Which burns more calories: running in the cold or running in the heat?
If you said cold, you're wrong. The body must work harder to maintain a stable core temperature when exercising in the heat. And that raises the danger of heat exhaustion for all — emphasize all — runners training during the summer in Austin.
Ask Suzanne Vernau, an experienced Austin triathlete.
Competing in the elite wave of the Capital of Texas Triathlon on Memorial Day, Vernau was in second place in the final leg of the race, the 10K run.
Having won the XTERRA South Central Championship in Waco just a week before, she was in terrific shape, but coming across the Congress Avenue Bridge, something went wrong.
Vernau began to wobble, and her coach Zane Castro, who was on the scene, waved for her to stop.
Not even recognizing her coach, Vernau tried to continue on before collapsing on the pavement. She was rushed to the medical tent where doctors used iced towels and a saline drip to help bring her temperature back down.
"With back-to-back races, I went into Cap Tex Tri feeling dehydrated from XTERRA the weekend before," said Vernau. "I was diligent to hydrate and fuel my body throughout the week, but the heat and humidity still caught up to me on race day.
"My coach and bystanders poured water on my body to cool me down until the medics arrived. I had a temperature of 105.9 on the scene and was taken by ambulance to the ER while packed in ice. I woke up in the ambulance with no recollection of what had happened on the bridge," she said.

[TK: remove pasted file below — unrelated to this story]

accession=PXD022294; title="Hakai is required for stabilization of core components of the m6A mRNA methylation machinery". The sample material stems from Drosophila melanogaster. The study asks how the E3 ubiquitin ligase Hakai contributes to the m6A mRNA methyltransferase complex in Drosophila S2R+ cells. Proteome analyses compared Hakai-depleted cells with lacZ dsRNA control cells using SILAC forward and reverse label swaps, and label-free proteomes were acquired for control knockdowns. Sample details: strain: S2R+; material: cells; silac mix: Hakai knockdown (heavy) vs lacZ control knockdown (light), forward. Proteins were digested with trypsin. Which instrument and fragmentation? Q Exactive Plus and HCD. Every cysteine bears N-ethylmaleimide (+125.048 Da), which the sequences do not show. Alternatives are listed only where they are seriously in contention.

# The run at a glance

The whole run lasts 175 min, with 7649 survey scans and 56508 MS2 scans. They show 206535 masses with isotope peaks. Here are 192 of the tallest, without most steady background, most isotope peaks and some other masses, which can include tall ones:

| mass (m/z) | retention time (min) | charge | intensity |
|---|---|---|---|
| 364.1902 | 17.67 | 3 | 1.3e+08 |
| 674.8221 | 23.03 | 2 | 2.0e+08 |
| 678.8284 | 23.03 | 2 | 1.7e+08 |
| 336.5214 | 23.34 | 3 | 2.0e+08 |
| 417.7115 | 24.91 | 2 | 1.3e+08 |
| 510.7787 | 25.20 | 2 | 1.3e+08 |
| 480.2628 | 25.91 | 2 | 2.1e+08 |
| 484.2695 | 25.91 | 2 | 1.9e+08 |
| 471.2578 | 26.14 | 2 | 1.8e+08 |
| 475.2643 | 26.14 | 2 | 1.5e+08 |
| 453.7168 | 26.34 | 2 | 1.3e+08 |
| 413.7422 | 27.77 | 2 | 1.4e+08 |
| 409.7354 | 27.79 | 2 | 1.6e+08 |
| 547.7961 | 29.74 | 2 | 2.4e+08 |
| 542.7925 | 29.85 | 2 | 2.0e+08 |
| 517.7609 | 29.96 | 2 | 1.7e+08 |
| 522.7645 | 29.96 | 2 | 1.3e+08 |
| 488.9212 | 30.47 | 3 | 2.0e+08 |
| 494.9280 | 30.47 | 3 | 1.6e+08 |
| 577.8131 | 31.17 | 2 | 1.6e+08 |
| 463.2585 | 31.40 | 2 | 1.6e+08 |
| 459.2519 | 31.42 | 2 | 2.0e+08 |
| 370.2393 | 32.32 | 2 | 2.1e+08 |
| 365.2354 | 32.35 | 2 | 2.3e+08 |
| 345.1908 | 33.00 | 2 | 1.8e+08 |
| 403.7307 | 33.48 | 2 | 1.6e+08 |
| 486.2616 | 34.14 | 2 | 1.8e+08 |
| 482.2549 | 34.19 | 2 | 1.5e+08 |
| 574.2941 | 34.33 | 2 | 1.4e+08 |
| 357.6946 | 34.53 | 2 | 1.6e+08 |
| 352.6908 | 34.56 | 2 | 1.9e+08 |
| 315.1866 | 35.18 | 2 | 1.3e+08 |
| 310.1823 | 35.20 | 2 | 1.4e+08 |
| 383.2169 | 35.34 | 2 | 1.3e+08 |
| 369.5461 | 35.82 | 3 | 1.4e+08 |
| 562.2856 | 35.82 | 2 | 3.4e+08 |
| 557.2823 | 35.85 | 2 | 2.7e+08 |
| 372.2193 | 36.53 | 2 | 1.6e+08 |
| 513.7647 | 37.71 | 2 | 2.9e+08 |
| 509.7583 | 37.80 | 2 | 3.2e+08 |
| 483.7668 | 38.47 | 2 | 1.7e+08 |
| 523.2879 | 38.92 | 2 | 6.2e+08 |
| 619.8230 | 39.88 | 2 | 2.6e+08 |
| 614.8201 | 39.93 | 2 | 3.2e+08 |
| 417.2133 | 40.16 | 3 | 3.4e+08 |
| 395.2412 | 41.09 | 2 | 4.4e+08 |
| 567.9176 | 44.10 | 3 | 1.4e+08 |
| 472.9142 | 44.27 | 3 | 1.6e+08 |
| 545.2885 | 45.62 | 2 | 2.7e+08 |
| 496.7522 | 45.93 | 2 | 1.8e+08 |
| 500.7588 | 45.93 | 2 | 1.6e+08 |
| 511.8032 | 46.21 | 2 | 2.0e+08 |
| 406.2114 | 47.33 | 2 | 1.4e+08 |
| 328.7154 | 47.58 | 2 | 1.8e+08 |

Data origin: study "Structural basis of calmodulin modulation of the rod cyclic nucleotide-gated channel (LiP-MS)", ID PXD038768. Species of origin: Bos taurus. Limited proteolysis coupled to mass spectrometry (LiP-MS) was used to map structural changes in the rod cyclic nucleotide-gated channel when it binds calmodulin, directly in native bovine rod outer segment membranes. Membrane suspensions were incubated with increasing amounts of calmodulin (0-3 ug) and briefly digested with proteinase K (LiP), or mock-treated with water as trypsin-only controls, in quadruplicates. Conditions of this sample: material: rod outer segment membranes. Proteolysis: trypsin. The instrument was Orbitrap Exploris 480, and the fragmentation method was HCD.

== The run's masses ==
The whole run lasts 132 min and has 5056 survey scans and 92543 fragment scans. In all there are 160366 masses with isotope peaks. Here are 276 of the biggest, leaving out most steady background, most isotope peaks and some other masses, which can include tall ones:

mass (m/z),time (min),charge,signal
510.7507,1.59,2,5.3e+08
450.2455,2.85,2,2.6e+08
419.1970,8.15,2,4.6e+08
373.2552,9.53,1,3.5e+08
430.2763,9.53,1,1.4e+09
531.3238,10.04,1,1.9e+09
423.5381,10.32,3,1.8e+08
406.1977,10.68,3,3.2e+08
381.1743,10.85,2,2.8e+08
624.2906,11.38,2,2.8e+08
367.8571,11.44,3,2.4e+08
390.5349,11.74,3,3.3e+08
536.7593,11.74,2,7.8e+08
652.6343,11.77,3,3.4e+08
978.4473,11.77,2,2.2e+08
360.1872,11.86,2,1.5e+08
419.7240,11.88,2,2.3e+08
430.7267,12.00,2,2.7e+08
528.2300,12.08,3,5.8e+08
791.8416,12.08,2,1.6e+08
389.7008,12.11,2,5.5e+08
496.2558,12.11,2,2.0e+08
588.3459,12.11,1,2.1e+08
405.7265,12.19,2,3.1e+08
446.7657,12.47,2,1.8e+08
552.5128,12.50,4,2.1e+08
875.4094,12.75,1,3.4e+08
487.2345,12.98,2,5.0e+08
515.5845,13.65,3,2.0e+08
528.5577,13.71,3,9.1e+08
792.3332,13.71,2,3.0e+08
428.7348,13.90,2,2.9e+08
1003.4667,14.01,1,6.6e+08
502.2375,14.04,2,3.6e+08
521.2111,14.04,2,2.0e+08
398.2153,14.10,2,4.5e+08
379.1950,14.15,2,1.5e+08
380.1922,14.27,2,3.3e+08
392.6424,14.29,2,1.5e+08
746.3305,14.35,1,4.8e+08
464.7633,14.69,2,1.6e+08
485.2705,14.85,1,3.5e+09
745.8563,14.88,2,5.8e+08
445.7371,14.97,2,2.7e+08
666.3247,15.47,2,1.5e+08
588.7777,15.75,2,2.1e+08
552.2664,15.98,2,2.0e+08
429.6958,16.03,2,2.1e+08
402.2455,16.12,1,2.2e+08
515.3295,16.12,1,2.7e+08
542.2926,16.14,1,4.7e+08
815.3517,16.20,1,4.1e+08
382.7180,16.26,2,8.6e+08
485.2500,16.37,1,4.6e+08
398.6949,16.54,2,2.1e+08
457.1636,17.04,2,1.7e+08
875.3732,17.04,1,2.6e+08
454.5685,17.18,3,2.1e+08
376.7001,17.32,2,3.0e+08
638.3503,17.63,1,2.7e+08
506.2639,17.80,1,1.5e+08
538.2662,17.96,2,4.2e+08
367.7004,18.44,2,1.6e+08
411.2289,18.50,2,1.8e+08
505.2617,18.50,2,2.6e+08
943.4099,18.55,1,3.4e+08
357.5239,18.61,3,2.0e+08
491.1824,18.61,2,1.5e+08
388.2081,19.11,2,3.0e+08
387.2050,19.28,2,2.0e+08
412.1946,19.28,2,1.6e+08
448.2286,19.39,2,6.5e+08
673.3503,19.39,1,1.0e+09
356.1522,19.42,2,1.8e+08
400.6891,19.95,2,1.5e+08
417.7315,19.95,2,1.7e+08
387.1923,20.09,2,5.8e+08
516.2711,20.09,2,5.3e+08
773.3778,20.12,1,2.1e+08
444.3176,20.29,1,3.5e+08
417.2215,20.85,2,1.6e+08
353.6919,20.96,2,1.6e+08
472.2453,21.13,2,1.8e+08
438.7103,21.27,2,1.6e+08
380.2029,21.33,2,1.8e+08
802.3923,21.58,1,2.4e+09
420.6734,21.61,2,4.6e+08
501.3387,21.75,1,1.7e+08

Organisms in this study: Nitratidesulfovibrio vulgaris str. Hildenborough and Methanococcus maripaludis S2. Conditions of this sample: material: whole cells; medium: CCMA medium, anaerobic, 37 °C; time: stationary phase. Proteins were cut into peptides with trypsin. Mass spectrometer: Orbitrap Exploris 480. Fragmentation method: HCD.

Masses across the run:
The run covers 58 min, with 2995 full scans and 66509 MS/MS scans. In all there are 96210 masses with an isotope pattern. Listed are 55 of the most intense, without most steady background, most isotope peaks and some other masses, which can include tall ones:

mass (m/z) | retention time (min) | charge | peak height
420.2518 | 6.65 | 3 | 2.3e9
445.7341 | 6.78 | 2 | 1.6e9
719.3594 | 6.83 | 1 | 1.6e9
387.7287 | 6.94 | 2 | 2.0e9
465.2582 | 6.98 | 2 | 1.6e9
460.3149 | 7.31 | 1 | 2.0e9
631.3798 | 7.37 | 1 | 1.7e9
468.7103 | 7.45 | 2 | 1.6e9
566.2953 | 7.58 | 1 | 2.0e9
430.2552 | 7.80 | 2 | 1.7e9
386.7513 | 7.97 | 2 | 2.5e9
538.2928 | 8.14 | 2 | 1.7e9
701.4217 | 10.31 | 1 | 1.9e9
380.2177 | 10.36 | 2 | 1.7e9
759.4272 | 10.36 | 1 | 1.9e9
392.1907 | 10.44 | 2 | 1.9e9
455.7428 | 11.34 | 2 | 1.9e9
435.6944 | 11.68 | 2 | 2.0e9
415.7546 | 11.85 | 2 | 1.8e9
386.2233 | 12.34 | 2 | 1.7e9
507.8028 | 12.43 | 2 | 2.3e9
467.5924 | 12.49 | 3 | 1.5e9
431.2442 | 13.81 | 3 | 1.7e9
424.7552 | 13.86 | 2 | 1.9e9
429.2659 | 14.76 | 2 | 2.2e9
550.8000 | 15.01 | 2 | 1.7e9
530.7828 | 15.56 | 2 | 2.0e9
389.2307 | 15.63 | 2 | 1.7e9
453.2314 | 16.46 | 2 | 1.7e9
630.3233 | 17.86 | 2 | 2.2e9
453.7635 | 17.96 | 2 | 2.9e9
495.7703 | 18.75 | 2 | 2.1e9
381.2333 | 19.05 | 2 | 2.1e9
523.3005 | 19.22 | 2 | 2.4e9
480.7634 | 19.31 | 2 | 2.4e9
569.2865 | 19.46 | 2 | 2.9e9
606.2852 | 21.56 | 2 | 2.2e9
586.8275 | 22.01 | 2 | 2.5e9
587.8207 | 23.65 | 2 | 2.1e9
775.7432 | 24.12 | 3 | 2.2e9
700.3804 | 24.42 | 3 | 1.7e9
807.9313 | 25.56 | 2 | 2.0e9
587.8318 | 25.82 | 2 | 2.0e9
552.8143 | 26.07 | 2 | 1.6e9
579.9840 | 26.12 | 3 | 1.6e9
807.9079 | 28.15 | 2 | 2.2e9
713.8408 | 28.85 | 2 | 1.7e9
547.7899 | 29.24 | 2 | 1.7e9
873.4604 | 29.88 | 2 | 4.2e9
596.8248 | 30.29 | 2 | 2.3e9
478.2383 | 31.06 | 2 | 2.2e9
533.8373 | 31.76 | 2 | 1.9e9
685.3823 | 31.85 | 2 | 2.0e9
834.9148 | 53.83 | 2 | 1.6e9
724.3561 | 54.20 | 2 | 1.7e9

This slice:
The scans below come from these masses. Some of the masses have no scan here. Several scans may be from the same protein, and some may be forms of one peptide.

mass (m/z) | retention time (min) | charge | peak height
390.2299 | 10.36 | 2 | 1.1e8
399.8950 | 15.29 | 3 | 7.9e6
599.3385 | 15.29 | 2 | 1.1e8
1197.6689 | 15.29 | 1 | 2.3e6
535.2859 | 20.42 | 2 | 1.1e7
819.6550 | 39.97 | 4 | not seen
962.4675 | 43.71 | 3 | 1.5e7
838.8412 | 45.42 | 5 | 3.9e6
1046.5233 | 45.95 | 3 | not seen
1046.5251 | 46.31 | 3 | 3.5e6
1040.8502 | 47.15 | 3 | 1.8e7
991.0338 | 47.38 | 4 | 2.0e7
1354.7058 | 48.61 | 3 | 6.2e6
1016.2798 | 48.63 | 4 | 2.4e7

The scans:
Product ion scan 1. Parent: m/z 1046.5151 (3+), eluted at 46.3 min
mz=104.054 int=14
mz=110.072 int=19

"My temperature stabilized in the ER after three IV treatments, but I can still feel the effects of the heat stroke two weeks later."
Heat, humidity and heavy exertion overwhelmed ability that morning. It was 9 a.m. when Vernau was crossing the bridge, and it was 83 degrees and 82 percent humidity.
Plug those values into a heat index calculator (like the one found on www.runtex.com), and the words "extreme caution" come up.
So, what's a runner to do during the summer, especially when there are plenty of running events? One strategy is to focus on "maintenance" running during the hottest part of the summer and follow some easy guidelines, like:
Run in the early morning when temperatures are lowest.
Hydrate, taking in as much as 16 ounces of water or sports drink before a workout.
Try using a single mile loop in the neighborhood where you can station a cooler with an icy drink in a shady spot.
Get adequate sleep; it helps the body deal with heat stress.
"Training here in the summer is not ideal. Performance is drastically affected. The biggest consideration is management of heat, fluid and recovery," said Castro, who is a local coach for USA Triathlon. "And take into account your everyday activities like work and social stuff too.
"Intensity and work load are big considerations," said Castro. "I tell my athletes to start early in the morning, maybe even 4:30 or 5 a.m. And if they do a second workout, make in the evening and make it light. Everything is about management."
Note: Bernard Lagat (who trains in Austin part-time) broke the American record in the 5,000 meters on June 5 in Oslo, Norway. Lagat ran 12 minutes, 54.12 seconds, beating the mark of 12:56.27 set by Dathan Ritzenhein last year.
Saturday: Camp Ben McCulloch 5K Run, 8 a.m. at Camp Ben McCulloch, 18301 FM 1826 in Driftwood. See www.campben .com for more information.
Saturday: Vern's No Frills 5k, Race #15, 8 a.m. at Berry Springs Park & Preserve, Georgetown. See www.runtex.com .
Sunday: Lake Pflugerville Triathlon, 7:30 a.m. at North Beach, Lake Pflugerville. See www.lakepflugervilletri.com .